Plants that have invasive tendencies

Plants that have invasive tendencies

Avoid plants that have invasive tendencies

With a climate that allows many garden plants to thrive. Home landscapes can be beautified with both native and non-native species. Some plants can become invasive and take over the landscape and natural areas. They can also cause economic loss and pose a threat to the biodiversity of the local environment.

Why are these plants so invading? Native plants from different parts of the globe have evolved in specific locations where they have formed strong interactions with wildlife and the land. They have been managed by natural predators and climatic factors. These plants can spread quickly and overwhelm local communities if they are moved from their natural environments to areas with similar climates and geography.

Some invasive plants, like Japanese honeysuckle, privet and kudzu are well-known. Many ornamental plants are also susceptible to invasive traits.

English ivy can be planted both as a vine or as a groundcover. It is an attractive plant with beautiful foliage and is always green. It can crowd out other plants and become too large if it is not kept under control. English ivy can overtake trees and choke them. They can also be more susceptible to being blown over by windstorms.

Bradford pears are known for their poor growth habits. Storms can break limbs or sections of trees. They can produce viable seeds, which are easy to disperse. They proliferate rapidly and sprout root sprouts to form dense stands. They are more resilient to adverse growth conditions and have a greater ability to infiltrate ecosystems.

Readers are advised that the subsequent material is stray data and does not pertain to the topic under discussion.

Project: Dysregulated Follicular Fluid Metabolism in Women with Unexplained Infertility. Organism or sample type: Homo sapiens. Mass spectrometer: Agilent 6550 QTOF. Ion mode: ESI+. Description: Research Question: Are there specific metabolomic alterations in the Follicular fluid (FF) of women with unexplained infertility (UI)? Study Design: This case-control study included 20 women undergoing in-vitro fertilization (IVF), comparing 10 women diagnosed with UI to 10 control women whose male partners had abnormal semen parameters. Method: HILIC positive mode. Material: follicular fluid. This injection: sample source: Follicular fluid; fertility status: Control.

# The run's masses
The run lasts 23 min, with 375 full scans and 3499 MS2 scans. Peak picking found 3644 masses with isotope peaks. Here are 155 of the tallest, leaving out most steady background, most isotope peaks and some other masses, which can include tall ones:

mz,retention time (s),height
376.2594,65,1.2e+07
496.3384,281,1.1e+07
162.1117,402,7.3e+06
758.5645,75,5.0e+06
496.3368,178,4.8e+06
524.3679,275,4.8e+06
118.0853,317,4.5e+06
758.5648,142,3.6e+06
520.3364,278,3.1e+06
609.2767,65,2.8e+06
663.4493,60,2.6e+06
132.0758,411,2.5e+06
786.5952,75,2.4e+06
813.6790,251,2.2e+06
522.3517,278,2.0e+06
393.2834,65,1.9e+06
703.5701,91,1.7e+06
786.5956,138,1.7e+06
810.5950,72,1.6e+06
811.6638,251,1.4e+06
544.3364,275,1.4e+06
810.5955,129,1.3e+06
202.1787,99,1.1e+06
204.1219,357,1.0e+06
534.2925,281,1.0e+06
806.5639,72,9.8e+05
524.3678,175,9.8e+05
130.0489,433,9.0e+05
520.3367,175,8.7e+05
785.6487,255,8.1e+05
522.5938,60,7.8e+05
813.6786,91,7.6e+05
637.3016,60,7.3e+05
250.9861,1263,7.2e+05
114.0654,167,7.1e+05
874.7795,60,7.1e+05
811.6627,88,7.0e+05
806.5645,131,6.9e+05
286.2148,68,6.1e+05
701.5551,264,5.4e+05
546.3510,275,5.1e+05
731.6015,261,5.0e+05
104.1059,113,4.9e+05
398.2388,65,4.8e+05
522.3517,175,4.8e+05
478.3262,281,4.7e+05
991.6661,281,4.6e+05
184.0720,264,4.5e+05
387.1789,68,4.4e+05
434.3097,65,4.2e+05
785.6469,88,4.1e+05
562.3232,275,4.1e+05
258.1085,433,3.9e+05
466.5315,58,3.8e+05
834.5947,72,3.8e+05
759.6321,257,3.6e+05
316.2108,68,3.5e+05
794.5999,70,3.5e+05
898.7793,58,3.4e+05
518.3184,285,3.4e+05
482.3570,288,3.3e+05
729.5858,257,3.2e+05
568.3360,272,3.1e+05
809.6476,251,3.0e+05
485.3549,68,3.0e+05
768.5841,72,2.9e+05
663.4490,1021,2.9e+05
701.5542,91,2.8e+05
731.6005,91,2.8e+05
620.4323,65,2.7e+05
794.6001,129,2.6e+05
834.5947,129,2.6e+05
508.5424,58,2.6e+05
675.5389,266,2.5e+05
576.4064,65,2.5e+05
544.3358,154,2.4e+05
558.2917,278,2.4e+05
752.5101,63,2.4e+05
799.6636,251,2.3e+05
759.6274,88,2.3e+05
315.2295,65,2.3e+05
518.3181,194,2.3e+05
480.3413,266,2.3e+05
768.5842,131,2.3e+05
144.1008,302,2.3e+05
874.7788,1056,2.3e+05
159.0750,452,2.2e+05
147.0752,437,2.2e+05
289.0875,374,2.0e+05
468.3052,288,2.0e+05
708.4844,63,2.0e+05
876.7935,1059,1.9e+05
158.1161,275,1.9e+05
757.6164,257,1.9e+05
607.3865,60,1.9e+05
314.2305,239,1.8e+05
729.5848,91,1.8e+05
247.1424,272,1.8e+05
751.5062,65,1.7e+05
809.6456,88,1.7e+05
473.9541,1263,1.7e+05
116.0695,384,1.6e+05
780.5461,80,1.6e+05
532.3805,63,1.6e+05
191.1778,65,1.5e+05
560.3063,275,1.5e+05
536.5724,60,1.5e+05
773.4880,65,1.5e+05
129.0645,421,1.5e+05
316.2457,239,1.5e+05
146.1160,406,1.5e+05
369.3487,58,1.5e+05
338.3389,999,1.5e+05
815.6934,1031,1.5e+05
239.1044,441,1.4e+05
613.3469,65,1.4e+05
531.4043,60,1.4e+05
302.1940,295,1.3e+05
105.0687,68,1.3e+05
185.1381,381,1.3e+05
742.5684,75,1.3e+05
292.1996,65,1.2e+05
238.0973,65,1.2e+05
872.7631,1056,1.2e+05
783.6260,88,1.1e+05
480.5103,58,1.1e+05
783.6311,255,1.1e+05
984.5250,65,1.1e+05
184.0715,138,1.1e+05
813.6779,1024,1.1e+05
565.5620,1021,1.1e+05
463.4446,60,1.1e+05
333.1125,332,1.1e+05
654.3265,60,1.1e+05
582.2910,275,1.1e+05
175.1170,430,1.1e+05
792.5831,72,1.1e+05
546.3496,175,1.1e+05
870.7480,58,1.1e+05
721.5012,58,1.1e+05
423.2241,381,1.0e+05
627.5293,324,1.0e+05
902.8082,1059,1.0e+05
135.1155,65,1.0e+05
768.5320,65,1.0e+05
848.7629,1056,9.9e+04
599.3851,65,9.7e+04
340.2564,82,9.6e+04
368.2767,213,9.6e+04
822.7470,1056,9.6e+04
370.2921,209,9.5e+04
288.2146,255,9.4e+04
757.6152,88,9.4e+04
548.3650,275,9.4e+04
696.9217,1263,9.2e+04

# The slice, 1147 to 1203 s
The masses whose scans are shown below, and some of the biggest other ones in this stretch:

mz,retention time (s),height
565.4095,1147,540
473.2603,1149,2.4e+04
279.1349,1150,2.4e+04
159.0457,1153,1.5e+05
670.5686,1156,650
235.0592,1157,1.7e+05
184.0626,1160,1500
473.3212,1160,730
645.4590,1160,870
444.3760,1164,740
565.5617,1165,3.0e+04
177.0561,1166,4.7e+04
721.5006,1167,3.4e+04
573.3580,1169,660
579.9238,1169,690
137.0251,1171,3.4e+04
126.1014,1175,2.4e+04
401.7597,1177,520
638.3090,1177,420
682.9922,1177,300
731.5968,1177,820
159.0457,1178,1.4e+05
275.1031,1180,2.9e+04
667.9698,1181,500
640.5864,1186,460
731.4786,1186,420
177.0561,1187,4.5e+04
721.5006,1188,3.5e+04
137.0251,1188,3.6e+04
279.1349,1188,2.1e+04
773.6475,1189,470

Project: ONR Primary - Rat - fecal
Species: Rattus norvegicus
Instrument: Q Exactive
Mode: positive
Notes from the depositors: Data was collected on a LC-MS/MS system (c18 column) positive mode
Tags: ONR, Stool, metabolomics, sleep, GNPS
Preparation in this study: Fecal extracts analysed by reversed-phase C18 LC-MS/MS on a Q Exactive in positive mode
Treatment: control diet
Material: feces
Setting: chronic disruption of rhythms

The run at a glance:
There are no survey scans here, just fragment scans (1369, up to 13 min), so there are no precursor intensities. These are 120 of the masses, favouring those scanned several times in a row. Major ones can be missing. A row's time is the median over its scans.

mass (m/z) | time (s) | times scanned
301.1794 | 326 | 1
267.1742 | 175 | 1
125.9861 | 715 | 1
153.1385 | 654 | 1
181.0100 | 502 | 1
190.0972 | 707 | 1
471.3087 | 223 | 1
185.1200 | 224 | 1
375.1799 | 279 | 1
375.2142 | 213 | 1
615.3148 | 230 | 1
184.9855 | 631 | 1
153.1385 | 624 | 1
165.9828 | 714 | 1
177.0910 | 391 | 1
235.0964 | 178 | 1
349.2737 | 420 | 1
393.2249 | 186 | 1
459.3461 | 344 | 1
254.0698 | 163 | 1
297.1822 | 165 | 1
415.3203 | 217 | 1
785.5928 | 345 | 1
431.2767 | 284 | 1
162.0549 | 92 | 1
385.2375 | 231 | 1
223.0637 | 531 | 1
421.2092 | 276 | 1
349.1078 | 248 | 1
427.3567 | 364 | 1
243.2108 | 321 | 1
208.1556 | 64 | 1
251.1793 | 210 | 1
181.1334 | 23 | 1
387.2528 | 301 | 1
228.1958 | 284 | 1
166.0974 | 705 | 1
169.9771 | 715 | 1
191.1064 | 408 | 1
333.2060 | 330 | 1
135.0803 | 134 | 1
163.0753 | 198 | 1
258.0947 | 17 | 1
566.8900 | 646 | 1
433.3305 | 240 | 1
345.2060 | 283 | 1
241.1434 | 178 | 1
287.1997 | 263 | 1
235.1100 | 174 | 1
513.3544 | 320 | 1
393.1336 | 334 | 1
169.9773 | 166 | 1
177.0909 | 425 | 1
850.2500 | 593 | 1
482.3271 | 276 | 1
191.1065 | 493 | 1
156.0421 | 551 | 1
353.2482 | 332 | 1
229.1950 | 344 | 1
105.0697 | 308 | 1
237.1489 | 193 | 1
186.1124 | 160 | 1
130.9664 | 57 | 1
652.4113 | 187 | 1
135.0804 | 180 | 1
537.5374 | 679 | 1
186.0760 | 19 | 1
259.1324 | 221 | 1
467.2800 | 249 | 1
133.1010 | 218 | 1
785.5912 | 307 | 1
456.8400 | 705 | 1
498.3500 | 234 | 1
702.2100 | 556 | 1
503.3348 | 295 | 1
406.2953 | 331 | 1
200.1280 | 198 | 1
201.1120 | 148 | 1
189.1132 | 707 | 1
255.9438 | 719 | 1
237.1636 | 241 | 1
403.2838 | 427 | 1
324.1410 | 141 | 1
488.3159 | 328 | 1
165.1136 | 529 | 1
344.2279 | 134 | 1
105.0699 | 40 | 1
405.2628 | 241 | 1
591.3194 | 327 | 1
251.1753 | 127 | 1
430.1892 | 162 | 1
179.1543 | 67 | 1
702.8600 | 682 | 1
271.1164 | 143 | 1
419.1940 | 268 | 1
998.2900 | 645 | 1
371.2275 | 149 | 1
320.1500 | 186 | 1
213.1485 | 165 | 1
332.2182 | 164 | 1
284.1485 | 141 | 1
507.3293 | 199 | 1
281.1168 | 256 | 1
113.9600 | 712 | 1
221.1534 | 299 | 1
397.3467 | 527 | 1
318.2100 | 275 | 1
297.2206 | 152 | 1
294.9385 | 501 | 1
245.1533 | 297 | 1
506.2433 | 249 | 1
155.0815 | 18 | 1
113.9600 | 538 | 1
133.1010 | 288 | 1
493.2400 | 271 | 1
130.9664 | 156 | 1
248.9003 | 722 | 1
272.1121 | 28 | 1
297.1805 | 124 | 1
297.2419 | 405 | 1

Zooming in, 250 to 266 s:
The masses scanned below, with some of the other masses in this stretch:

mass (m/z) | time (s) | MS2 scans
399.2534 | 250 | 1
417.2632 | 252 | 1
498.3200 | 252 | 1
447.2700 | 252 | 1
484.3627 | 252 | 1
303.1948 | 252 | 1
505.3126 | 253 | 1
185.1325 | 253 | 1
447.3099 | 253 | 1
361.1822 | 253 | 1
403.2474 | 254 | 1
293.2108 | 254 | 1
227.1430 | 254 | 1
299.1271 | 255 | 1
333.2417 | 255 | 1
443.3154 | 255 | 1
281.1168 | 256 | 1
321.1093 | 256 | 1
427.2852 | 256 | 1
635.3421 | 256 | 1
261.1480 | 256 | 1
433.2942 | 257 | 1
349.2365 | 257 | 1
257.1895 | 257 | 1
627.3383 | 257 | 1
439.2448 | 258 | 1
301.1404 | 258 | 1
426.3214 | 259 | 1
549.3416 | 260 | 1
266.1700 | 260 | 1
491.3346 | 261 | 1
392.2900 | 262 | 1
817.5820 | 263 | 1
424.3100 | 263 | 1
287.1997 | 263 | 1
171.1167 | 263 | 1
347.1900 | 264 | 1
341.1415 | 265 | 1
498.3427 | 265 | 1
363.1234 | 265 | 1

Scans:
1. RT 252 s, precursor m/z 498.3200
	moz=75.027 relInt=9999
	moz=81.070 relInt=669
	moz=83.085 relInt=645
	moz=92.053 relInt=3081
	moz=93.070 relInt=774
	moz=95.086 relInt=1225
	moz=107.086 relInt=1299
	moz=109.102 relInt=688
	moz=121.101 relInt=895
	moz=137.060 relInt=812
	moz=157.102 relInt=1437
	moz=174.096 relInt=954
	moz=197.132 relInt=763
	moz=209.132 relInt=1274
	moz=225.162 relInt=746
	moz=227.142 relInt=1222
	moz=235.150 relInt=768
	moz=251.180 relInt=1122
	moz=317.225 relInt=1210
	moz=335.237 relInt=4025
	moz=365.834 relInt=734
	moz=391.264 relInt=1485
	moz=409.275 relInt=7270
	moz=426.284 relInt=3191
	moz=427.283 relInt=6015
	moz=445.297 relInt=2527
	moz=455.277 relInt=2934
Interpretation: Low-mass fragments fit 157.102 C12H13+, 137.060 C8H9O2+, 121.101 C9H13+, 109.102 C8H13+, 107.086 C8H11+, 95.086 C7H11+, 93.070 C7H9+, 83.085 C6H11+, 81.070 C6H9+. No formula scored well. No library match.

Thorny Elaeagnus, a dense evergreen shrub, produces long shoots that can be grown into nearby trees. The leaves are copper-colored and sometimes variegated. It can thrive in extreme environments and has a fast growth rate. The shrub also produces fragrant, red fruits in the autumn. These small, olive-shaped fruits are eaten by birds and animals and spread the seeds to nearby areas. They can often be found along roadsides.

Vincas are often used as groundcovers. They produce violet-colored flowers, and they have woody vines. The adventitious roots that develop at the nodes can cause dense mats and large infestations. They thrive in shaded areas and under trees.

  • Many other ornamental plants can also be invasive.
    • Although the southern magnolia (Magnolia Grandiflora) is a native of South Georgia, it can be escaped cultivation and has invasive tendencies to North Georgia.
    • In natural areas, leatherleaf mahonia tends to grow out of control more often than other species.
    • Invasive characteristics include the growth of ornamental grasses Miscanthus, nandinas, and burning bushes.

Avoiding these plants with invasive traits is the best way to go.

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